Slowly, gently, he released his grip, watched her head fall back against the door that had thwarted her final escape. Drawing himself back, he reached out, took up a wisp of hair hanging over her face to tuck it back behind her ear, paused in thought, let it drop back down again. He paused again, just as he was about to take his feet, as something occurred to him. Doing his best not to disturb her, moving over April's still-warm fingers and staining his own with sticky blood, he felt for the magazine release on her gun. The search proved frustrating until one finger slipped suddenly into the open cavity at the bottom of the weapon. He scanned the floor in puzzlement, and was rewarded quickly in his search. Slipping each round upward and outward in turn, he pocketing the ammunition and then placed the empty magazine in front of April's feet, open top deliberately facing the hallway. Desperation was an unknown quantity, but a more measured search, he hoped, would get the message across that there was no advantage to be had in disturbing the girl's rest.

That done, he picked up his own gun and found his feet, brushing off the sudden dizziness that followed. He couldn't linger any more, not even if he'd wanted such morbid company while he waited for the other shoe to drop. He needed to gather, prepare, set everything in order for the confrontation waiting to take place in those halls, none of which involved loitering in a literal dead end with the deadlier half of his weaponry laid out behind him. Just one more moment he lingered, hesitating to let his eyes leave her huddled form for the last time. The moment passed and he turned on his heel, back towards the depths of the hotel.



Nick lifted his head, blinked his eyes back into focus, laid a hand on the pistol resting in his lap. He'd been staring down the hall, but the only intruder he could spot was a girl who was already dead. She invaded his mind's eye, forcing him to recall the way she'd stared at him so intently. He traced the expression on her face for pain, hope, fear, forgiveness, tried to listen to all she'd lost the power to say through her lips. Relived the moment their eyes met before he draped his jacket around her, the electricity between them burning the image in his mind to last until he took to his own grave.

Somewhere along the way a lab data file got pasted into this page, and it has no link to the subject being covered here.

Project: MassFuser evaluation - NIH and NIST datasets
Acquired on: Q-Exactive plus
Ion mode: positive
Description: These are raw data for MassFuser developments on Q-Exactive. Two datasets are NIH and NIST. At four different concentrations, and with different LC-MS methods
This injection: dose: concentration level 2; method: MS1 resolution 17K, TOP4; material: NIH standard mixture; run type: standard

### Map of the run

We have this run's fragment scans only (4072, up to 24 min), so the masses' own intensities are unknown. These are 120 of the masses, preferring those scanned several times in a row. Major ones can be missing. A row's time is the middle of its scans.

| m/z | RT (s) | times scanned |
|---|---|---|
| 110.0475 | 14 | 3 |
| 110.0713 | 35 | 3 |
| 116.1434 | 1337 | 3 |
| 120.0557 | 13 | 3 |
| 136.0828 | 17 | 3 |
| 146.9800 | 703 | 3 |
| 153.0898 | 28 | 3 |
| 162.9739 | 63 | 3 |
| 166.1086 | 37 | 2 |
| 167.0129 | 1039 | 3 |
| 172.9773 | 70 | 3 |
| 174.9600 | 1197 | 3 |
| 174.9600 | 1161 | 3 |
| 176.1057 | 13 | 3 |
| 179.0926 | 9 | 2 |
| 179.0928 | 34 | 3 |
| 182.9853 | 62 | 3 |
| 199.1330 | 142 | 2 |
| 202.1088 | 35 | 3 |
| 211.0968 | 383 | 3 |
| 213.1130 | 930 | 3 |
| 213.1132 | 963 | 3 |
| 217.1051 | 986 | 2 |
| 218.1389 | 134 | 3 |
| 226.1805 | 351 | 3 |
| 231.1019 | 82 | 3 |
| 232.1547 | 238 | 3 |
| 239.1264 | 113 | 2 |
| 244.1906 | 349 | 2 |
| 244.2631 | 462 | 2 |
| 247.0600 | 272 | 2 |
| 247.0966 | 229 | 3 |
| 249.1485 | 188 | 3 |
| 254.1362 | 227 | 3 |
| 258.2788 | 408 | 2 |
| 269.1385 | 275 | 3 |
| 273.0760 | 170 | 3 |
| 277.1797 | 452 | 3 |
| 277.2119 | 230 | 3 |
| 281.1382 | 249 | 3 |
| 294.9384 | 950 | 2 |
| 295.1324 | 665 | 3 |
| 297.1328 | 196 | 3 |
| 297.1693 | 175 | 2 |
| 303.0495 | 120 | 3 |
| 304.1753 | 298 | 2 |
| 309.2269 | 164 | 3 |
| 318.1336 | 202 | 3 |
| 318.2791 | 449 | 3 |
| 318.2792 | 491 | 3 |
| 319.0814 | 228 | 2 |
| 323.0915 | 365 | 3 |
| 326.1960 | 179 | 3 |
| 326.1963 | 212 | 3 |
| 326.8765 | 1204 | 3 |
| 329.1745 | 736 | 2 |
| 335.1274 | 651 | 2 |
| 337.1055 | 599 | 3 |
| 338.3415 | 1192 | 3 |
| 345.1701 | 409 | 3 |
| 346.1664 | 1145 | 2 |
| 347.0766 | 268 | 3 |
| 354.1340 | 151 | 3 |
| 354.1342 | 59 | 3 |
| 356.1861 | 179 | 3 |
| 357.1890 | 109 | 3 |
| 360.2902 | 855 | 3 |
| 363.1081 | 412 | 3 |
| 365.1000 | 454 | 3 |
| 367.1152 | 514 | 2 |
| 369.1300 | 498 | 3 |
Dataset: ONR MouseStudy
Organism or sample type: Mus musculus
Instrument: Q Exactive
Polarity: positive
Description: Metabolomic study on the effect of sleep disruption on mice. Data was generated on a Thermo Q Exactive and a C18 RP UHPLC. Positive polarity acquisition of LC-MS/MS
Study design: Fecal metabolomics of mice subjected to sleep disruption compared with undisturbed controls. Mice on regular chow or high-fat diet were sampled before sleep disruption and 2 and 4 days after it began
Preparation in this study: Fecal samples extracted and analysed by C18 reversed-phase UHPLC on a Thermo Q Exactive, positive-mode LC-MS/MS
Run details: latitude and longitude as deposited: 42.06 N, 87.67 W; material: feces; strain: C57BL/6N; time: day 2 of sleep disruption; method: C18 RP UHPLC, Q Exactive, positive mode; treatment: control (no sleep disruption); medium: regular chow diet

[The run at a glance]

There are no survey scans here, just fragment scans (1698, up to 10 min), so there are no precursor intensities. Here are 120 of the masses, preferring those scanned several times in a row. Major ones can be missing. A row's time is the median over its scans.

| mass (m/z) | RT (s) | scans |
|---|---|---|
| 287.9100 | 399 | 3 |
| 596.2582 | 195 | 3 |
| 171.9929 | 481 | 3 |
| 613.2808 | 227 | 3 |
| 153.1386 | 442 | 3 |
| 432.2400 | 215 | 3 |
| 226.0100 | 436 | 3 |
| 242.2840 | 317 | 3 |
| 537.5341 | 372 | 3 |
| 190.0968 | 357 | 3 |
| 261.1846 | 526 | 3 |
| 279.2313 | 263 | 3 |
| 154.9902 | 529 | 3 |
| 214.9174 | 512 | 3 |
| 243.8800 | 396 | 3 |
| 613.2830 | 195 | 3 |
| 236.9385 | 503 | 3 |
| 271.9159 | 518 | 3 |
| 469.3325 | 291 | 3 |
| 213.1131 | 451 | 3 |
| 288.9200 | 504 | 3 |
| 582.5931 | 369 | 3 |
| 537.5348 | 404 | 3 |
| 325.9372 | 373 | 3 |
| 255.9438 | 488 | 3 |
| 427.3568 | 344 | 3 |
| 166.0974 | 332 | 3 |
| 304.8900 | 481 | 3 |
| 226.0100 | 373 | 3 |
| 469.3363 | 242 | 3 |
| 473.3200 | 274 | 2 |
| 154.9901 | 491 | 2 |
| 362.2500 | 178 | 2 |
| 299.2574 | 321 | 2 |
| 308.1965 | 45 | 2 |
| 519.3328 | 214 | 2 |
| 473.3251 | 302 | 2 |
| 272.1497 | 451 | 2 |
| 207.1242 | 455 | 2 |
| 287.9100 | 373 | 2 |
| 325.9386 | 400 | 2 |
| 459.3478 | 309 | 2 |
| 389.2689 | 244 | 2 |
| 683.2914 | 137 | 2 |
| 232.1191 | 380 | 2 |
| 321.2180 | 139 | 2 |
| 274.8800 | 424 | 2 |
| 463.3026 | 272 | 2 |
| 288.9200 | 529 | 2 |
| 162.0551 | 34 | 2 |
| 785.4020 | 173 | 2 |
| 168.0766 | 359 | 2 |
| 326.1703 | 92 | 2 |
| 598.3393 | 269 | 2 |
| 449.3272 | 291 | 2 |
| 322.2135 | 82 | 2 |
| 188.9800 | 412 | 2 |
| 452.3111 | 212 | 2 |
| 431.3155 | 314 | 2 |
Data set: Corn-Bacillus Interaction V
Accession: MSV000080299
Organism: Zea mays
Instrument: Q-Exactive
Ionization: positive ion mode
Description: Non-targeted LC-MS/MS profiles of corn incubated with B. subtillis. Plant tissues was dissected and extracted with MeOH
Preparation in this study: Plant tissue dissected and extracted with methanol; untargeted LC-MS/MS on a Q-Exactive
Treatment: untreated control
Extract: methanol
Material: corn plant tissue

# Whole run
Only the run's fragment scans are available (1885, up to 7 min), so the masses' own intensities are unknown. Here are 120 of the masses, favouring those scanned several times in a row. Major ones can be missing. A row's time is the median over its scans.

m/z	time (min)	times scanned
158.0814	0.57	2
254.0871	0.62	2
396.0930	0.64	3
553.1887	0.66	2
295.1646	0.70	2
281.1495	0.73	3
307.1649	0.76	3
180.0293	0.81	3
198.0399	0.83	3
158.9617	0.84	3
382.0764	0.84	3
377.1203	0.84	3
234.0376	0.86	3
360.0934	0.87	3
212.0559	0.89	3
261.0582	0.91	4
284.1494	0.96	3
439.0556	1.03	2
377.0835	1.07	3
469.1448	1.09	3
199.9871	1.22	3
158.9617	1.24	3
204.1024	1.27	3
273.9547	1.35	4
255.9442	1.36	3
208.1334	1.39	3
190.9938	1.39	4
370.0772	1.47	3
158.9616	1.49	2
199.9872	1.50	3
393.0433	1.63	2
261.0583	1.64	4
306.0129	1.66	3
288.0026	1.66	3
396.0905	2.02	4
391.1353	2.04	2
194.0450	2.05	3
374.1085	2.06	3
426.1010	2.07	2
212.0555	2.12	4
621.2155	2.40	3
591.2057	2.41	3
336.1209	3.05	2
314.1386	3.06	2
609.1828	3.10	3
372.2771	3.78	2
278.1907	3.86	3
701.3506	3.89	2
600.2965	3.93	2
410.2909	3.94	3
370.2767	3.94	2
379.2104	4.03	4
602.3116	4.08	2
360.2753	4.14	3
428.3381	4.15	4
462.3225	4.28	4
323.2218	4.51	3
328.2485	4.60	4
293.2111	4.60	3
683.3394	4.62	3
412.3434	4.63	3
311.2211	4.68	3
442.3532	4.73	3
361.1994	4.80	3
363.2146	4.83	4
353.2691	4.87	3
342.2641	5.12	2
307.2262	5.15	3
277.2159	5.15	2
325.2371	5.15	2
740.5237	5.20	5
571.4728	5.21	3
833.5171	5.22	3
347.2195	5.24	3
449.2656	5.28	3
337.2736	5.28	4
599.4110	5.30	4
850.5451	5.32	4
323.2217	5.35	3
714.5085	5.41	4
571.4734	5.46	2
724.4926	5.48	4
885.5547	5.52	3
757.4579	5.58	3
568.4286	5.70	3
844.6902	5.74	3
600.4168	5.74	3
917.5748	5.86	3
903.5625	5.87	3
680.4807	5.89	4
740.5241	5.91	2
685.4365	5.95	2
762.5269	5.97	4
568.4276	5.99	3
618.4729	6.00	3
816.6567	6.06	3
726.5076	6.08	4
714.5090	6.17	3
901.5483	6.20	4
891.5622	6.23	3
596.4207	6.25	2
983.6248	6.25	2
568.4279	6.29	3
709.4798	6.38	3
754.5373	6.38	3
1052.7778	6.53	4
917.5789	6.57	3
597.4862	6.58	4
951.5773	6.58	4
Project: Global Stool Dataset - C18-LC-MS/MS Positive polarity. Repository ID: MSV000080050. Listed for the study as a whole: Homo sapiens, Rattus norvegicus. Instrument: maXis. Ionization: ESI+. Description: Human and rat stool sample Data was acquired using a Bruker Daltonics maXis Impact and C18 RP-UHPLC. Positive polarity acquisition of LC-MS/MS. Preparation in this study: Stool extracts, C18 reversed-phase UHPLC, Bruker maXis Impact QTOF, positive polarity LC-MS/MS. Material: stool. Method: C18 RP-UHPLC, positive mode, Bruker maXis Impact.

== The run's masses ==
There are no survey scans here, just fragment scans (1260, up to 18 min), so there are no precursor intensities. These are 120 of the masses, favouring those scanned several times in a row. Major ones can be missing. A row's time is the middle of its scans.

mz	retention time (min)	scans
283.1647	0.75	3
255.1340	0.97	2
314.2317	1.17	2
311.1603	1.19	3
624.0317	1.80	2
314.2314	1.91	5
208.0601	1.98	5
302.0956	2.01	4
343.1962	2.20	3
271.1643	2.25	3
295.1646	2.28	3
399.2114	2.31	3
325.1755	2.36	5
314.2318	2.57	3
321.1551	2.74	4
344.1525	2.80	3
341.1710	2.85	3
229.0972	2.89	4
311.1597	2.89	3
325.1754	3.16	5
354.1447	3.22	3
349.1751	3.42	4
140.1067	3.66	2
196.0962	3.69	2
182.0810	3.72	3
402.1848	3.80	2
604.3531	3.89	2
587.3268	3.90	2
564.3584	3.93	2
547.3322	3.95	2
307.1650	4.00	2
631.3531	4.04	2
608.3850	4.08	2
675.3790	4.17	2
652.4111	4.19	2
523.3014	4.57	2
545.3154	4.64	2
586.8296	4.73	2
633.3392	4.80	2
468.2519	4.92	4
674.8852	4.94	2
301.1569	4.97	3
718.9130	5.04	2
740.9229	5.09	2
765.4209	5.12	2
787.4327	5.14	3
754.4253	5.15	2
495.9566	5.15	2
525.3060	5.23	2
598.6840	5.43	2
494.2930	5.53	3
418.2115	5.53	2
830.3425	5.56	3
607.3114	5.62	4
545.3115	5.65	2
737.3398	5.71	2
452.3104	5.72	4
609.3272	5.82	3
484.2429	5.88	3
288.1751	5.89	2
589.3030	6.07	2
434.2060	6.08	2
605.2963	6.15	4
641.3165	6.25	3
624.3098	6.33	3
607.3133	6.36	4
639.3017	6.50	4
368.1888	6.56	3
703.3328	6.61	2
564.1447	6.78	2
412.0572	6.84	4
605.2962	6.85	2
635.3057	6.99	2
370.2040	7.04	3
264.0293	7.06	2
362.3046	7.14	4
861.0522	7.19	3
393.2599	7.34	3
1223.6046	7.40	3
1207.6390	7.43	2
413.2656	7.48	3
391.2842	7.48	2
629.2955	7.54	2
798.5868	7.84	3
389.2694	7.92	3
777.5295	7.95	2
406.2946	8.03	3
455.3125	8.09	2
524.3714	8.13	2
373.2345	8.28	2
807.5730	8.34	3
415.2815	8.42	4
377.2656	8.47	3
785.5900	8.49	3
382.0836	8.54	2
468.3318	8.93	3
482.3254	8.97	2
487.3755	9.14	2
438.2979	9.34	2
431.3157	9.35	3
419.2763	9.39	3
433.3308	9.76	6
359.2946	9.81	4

He shook his head again, cocked his good ear to catch what the voice was saying. He'd likely missed some taunt or other, but that was just fluff. Something about a one-in-four chance of survival, and then the most dreaded, anticipated portion of the daily announcements. The list of dead was tremendously short, and half the previous day's survivors were on it. The living, this time, were listed by name, along with a short, personal message, each one catching his interest. Glen, apparently, had been on his bus for the trip, and remained both innocent and alive for the duration. Karl, it seemed, was going after troublemakers himself. No doubt Nick had made that hitlist despite the truth of it all. Next came his own name, Danya's admission of interest and admonition to keep his mind together. The last name held the greatest personal investment, but the least new information; Megan was alive, and Danya seemed to want to spice it up by implying that she might go crazy.

And then, the big bomb. The mall. Nick blinked back his surprise. Not the hotel, the most logical choice, the only remaining building that wouldn't blow your head off, but the mall. It really was a big event the terrorists were hoping for, and they were going to squeeze the final four for all the trauma they could get. He voiced a single swear, and then pushed himself up. There was no sense in delaying another moment now. Danya, it seemed, was impatient, and he didn't envy the person who had to walk in toward three entrenched competitors. There was all the reason in the world to hurry; all the world was his reason.

((Nick Reid continued in The Twilight of Our Youth))